6.6.2 The Sarva Shiksha Abhiyan (SSA) is a time bound mission aimed at universalisation of
elementary education and bridging of gender and social gaps by 2010. It aims at providing
better educational facilities, particularly in respect of opening of new schools, construction
of school buildings, appointment of teachers and provision of free text books. SSA covers
598 Districts (of 602 in the country) in 34 States/ UTs.The importance of the Scheme
can be gauged from the fact that budget allocations have steadily increased, from Rs.
5,079 crores in 2004-05 to Rs. 7,156 crs (2005-06) and Rs. 10,041 crores in 2006-07.
The Scheme addresses the educational needs of about 20 crore children in 11 lakh
habitations, 8.84 lakh existing primary and upper primary schools and non-formal education
centres including Education Guarantee Schemes and Alternative Innovative Education
centres. The SSA programme framework emphasizes deep community ownership in
implementation, through School Management Committees, Village and Urban Slum level
Education Committees, Parents’ Teachers’ Associations, Mother Teacher Associations,
Tribal Autonomous Councils and other grass root level structures in the management of
elementary schools. This participatory approach is to be captured in a village education
programme, prepared in consultation with Gram Panchayats also and would form the basis
of District Elementary Education Programme. However, the implementation framework
positions Gram Panchayats as one of the many participants in the process, along with
individuals, self-help groups, representatives of NGOs etc. At best, the linkage between
the local School Management Committee and the Panchayat is expected to be through
making the Sarpanch a member of such a committee. There is no linkage with the Standing
Committees in Panchayats. No role is envisaged for the Intermediate and District Panchayat
in implementation, as parallel structures in the form of societies have been created at these
levels. The consolidation of the ‘District education plan’ into the Draft developmental
plan of the district is not envisaged.
6.6.3 The stated objectives of the programme can be more efficiently and sustainably achieved if
an organic relationship can be fostered between community based organizations and Gram
Panchayats through a clearer institutional design that leveraged the strengths of each. For
instance, it is essential that Gram Panchayats oversee the process of household and school
survey for collection of data by District and Block Team, because there is already extensive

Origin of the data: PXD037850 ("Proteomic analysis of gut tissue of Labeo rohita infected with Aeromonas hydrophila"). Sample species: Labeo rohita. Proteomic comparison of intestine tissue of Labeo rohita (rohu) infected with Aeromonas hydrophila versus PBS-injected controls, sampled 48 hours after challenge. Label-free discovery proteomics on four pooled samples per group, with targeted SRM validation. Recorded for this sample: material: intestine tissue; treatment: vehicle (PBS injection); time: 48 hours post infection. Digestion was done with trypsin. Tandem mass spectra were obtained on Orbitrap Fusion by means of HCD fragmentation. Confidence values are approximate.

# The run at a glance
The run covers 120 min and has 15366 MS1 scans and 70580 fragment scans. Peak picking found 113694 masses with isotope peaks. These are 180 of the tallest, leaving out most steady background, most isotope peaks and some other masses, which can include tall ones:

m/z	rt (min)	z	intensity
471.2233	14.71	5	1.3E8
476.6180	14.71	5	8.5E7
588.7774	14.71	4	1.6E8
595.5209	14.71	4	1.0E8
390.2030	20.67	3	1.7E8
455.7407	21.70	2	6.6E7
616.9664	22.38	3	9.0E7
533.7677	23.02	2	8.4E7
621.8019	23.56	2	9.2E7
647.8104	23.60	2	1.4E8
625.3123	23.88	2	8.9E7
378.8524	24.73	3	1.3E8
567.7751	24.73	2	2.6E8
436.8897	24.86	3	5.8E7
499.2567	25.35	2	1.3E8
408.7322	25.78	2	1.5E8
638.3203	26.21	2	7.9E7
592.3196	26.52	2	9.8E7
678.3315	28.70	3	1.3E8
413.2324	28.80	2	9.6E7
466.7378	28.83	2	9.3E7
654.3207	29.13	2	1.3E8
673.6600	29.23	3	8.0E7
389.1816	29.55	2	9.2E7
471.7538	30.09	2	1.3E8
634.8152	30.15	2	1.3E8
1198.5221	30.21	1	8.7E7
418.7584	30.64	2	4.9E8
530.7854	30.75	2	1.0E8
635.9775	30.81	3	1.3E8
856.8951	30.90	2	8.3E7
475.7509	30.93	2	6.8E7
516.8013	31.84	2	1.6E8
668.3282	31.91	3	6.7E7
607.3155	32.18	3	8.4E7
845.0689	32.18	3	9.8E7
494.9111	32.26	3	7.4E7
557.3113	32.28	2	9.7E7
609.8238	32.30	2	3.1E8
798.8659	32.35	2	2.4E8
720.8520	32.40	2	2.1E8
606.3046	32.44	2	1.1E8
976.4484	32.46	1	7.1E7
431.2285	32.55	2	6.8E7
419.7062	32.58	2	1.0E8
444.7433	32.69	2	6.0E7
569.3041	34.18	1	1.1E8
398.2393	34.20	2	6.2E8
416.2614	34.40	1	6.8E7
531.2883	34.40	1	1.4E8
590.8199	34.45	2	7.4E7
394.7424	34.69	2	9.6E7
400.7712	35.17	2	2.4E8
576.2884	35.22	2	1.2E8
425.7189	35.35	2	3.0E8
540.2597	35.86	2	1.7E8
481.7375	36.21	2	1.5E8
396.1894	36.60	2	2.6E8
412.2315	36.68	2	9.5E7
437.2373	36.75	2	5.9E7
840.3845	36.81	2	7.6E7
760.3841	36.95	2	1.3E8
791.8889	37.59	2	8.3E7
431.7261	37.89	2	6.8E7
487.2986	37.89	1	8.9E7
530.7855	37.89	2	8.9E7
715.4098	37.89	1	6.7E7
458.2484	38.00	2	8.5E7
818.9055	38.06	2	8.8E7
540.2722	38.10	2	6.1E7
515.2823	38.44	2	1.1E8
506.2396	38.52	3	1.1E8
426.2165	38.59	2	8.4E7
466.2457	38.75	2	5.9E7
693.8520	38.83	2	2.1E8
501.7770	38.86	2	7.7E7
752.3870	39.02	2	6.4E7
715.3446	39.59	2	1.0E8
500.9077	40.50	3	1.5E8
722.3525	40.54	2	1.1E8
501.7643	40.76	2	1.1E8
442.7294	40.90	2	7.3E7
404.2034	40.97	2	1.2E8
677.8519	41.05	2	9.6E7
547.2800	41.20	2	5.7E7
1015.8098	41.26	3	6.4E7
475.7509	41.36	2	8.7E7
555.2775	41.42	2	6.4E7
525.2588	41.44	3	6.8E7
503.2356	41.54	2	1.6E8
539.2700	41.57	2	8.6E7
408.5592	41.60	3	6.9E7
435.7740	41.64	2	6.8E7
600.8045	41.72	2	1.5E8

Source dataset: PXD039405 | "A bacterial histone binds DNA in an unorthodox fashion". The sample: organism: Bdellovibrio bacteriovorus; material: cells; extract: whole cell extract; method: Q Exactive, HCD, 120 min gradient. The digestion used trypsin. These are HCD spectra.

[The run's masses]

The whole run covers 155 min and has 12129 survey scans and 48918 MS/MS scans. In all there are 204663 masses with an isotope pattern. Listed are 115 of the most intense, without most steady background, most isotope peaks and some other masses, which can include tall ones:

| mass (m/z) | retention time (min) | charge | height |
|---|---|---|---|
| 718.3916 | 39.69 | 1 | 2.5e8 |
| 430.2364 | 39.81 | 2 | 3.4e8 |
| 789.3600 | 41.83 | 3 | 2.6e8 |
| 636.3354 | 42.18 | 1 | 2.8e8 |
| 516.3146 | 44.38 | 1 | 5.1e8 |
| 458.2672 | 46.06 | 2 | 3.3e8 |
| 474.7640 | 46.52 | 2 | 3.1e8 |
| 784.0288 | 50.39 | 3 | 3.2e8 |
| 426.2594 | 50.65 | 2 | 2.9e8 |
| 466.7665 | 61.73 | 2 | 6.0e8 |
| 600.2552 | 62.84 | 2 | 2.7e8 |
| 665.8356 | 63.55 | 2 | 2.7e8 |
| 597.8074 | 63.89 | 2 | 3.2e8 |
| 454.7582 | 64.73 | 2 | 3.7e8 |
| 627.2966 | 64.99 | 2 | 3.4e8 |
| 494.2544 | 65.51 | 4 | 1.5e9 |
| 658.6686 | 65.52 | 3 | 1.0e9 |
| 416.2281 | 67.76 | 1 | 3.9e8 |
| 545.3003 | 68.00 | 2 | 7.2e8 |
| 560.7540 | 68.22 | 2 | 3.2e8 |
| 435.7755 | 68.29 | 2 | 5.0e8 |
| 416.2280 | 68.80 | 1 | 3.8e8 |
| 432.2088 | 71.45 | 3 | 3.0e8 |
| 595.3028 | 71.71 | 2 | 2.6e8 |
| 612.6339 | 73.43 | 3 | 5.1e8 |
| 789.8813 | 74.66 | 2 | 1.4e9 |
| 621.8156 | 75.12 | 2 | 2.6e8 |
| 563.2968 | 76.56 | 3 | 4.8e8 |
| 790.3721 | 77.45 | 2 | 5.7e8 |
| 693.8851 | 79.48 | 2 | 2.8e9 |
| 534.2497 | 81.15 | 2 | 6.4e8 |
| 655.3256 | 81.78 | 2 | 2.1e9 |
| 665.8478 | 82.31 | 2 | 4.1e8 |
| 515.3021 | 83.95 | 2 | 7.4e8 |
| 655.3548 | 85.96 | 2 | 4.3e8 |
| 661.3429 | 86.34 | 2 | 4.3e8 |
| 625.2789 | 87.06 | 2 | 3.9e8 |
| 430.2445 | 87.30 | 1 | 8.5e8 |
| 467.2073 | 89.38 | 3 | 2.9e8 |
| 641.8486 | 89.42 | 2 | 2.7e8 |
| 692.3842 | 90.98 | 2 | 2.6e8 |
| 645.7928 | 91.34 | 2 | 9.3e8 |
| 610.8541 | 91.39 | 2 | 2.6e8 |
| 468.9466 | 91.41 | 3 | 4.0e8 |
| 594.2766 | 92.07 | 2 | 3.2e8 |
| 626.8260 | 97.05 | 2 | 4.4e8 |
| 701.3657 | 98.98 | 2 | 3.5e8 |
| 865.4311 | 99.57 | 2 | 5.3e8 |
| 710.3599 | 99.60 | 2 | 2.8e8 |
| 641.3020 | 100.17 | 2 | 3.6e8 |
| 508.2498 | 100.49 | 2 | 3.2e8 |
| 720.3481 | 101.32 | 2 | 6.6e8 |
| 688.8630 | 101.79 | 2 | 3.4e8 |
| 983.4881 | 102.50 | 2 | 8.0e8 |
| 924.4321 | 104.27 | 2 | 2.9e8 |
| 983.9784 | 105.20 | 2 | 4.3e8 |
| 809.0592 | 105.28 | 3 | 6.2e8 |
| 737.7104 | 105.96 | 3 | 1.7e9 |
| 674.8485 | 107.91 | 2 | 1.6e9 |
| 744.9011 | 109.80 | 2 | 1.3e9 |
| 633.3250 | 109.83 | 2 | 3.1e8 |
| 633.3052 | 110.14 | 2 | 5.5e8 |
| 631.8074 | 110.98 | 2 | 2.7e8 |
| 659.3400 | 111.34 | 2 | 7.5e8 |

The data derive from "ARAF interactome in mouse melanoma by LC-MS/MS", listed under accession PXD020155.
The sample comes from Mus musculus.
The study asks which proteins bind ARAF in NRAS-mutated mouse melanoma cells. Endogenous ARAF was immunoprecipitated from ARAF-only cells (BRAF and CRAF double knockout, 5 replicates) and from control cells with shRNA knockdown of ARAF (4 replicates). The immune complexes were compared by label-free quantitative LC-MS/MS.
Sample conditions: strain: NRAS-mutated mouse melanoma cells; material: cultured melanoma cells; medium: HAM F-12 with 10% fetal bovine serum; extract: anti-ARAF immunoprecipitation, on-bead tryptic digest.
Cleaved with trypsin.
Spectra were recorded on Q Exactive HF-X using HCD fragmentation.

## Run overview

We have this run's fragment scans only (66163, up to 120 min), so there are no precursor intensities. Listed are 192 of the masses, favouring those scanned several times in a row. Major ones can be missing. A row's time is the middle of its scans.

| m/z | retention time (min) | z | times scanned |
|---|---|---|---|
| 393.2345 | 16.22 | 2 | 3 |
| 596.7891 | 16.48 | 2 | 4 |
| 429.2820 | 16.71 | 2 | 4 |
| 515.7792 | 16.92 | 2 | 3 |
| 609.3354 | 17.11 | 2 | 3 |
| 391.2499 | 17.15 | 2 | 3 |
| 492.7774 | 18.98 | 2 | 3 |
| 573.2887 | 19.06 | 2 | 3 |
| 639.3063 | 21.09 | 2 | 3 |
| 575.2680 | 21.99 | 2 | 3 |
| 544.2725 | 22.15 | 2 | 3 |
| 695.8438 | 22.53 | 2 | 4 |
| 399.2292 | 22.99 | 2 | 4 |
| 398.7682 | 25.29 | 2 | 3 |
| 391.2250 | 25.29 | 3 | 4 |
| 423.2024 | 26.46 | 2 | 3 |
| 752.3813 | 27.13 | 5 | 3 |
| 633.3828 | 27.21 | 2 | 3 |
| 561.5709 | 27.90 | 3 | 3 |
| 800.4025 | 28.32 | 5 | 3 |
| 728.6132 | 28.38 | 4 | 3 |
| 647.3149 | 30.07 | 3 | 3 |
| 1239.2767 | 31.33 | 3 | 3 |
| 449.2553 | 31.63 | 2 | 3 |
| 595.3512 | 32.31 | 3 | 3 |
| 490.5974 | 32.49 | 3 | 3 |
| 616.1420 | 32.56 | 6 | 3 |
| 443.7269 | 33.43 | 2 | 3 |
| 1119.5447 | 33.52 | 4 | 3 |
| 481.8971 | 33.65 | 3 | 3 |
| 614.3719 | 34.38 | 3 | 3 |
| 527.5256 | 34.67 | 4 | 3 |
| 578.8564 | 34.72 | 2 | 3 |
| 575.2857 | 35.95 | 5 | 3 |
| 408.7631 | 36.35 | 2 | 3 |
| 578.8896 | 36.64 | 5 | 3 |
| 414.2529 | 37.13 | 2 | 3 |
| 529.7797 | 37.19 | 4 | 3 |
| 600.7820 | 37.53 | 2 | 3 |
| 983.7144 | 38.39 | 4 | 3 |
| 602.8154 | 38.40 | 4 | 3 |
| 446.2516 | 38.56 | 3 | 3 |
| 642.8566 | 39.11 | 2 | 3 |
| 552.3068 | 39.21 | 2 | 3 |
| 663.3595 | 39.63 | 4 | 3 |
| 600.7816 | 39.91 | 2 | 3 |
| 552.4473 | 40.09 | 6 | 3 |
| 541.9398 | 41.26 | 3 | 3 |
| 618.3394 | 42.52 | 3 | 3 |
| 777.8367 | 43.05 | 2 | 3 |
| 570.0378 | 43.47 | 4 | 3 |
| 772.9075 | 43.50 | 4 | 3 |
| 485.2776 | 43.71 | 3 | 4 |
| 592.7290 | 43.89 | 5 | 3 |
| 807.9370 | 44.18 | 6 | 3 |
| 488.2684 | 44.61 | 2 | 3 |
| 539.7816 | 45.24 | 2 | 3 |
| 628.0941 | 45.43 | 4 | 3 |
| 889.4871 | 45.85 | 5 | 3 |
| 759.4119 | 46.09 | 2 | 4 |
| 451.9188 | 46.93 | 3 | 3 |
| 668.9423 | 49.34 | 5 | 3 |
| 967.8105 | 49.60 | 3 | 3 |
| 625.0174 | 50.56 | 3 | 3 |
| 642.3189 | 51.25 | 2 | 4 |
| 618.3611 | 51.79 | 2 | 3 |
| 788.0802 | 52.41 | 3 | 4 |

data available at this level, such as BPL data, NREGA registered families, all of which can
be dovetailed so as to create a very powerful database that will enrich village level planning.
Specific changes would need to be made regarding the following aspects:
• The Gram Panchayat ought to be central to the micro-planning exercise prescribed
in the implementation framework. The task can be specially handled by the Gram
Panchayat Standing Committee that deals with education. The village education
programme will become part of the integrated plan of the Gram Panchayat concerned.
• There could be further decentralization to deal with SSA on a school wise basis to
village level education committees, but they must have a clear relationship with the
Panchayat. These could function as sub-committees of the Gram Sabha, and can
report to the Standing Committee concerned of the Gram Panchayat.
• Such Standing Committees of Gram Panchayats need not consist solely of Gram
Panchayat members. Members of the Grama Sabha, such as mothers of children
studying in schools can be coopted into these committees as required.
• The guidelines should ensure that the accounts of the VECs are captured into the
accounting system of the Gram Panchayat. Thus SSA would become a line item in
the budget of the Gram Panchayat, even if expenditure is actually incurred at the
Standing Committee/sub-committee level. The frequency of reporting of accounts
can be prescribed by the Education Department.
• There is no need for parallel bodies at the district and intermediate levels. The subject
can be regularly monitored by a Standing Committee of the Panchayat concerned.
• There is a strong case for streamlining of fund flows. Thus funds can be sent from
the State level institution directly to the Panchayat level concerned, which has been
shown to be feasible. In the case of SSA this would predominantly mean the Gram
• Monitoring reports prepared at each Panchayat level will need to be placed in the
public domain, where it can be accessed by all, including the monitoring agencies of
the Education Department, such as District Institute for Education Training (DIETs).
6.6.4 The Midday Meals Programme:
The Mid-day meal scheme has been universalized at the primary level and is aimed at
improving the nutritional status of about 12 crore children. It also aims to provide
nutritional support to students of primary stage in drought affected areas during summer
vacation. It is more of a nutrition programme delivered at the School. The Scheme is
implemented in full in 20 States and all 7 UTs and partially implemented in 8 States-
Assam, Bihar, Goa, J & K, Punjab, Jharkhand, U.P. and West Bengal. The institutional
framework for the Scheme provides for a three-tier programme management structure,
consisting of a nodal department in the State Government/ UT administration, nodal
responsibility at the district level through the collector and management at the local level.
The changes we would recommend in the scheme guidelines follow the broad contours of
the suggestions in respect of SSA. In States which have devolved the function of primary
education either by legislation or executive order on Panchayats, the responsibility of